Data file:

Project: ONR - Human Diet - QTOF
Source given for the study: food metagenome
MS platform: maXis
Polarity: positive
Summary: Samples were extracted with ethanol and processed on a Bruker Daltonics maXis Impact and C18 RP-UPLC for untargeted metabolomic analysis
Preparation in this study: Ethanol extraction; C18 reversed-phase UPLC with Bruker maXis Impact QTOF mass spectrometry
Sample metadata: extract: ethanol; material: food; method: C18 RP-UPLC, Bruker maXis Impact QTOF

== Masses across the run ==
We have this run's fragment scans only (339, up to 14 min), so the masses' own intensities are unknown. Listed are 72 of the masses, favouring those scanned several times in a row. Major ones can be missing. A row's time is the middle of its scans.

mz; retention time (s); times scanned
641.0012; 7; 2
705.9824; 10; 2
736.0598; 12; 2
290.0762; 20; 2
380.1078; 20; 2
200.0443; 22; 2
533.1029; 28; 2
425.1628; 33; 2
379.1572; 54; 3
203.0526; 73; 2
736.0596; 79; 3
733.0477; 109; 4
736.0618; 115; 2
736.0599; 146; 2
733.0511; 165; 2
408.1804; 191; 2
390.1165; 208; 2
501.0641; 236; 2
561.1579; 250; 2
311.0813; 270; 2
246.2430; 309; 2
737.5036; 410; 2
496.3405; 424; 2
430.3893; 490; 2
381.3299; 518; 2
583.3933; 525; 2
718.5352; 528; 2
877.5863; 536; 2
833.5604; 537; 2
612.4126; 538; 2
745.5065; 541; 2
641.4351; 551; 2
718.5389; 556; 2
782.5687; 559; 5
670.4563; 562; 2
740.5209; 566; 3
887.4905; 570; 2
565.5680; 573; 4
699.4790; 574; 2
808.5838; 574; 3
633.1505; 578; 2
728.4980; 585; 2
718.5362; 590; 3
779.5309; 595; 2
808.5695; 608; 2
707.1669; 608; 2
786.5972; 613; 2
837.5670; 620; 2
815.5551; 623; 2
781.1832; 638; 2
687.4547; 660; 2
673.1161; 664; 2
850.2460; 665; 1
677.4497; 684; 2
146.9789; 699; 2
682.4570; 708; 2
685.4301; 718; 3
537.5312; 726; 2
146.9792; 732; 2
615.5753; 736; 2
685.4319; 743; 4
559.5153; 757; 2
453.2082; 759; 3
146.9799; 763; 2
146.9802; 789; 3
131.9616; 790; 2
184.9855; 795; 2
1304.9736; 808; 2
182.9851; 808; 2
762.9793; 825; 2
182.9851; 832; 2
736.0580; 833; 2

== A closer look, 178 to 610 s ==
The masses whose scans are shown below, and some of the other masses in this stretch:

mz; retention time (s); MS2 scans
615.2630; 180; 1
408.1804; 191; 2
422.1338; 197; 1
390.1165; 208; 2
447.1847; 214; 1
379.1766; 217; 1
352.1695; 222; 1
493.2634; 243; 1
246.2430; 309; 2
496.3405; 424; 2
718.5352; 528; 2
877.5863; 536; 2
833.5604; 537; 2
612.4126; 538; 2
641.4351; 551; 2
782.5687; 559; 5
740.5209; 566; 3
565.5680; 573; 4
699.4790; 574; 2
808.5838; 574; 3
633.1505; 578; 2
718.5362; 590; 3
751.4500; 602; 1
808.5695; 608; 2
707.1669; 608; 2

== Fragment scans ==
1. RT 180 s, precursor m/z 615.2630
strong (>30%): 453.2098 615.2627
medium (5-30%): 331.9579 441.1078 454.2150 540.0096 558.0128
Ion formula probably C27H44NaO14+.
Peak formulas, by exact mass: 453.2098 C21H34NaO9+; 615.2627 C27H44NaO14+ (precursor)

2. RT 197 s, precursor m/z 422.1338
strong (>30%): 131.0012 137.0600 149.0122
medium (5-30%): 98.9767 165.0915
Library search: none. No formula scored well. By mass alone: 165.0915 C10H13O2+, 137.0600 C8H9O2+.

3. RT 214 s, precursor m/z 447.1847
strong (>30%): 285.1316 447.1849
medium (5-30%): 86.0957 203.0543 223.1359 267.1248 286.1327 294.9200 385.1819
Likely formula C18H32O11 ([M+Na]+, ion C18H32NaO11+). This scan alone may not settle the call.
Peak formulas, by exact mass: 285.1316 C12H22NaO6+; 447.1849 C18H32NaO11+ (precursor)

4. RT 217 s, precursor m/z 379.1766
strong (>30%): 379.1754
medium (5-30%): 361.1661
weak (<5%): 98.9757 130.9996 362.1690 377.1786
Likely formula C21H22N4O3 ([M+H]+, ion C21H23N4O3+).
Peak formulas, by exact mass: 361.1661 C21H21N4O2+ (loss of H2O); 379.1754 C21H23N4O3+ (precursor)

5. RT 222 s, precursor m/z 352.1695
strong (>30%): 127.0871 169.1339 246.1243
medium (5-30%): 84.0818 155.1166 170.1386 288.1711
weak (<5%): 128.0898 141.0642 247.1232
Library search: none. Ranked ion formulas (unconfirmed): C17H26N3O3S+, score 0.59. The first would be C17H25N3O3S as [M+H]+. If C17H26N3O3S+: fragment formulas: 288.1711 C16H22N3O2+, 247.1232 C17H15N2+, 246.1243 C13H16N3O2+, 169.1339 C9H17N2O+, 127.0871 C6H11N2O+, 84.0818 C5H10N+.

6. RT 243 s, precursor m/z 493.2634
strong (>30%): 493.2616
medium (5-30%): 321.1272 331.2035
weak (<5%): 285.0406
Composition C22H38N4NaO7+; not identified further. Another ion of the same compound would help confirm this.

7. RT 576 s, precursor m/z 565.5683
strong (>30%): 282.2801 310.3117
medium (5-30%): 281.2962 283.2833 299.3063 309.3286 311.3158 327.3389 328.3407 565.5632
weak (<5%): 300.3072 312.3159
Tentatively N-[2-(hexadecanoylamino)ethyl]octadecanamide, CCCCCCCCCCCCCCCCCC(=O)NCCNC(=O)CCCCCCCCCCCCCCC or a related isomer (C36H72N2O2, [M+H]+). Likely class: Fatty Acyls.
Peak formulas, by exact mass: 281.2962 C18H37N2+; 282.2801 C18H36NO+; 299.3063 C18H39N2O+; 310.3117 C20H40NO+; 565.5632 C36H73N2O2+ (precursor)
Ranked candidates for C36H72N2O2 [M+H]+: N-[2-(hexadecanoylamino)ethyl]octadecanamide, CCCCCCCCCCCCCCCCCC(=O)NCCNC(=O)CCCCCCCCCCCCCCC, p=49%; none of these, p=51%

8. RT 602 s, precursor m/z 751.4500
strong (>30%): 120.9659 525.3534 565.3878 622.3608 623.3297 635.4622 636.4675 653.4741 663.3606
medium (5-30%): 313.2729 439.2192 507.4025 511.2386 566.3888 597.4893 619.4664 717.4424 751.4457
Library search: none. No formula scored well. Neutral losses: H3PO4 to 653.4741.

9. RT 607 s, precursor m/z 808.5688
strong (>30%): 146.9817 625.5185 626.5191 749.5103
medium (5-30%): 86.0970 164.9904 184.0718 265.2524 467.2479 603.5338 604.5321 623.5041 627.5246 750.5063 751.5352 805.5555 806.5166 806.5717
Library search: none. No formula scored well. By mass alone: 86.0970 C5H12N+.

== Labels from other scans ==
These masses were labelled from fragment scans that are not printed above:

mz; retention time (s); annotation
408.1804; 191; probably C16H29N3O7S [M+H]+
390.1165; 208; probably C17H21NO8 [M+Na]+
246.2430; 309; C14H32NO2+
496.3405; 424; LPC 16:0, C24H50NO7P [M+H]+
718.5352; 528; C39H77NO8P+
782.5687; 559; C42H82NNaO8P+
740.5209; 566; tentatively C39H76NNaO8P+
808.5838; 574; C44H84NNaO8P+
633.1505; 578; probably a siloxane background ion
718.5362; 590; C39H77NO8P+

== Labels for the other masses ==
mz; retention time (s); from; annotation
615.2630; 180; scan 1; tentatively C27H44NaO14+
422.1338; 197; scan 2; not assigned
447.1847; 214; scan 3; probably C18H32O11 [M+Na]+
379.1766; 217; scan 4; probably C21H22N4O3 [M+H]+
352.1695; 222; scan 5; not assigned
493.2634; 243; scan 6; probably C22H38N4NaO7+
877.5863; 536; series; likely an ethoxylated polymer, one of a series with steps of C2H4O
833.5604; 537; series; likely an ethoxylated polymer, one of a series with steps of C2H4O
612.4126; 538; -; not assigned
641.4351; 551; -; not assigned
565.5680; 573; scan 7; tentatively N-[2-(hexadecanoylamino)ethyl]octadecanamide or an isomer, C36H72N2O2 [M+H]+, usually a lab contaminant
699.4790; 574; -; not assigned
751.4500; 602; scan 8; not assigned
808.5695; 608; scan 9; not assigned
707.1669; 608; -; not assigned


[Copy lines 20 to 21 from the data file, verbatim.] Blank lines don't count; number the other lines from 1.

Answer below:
203.0526; 73; 2
736.0596; 79; 3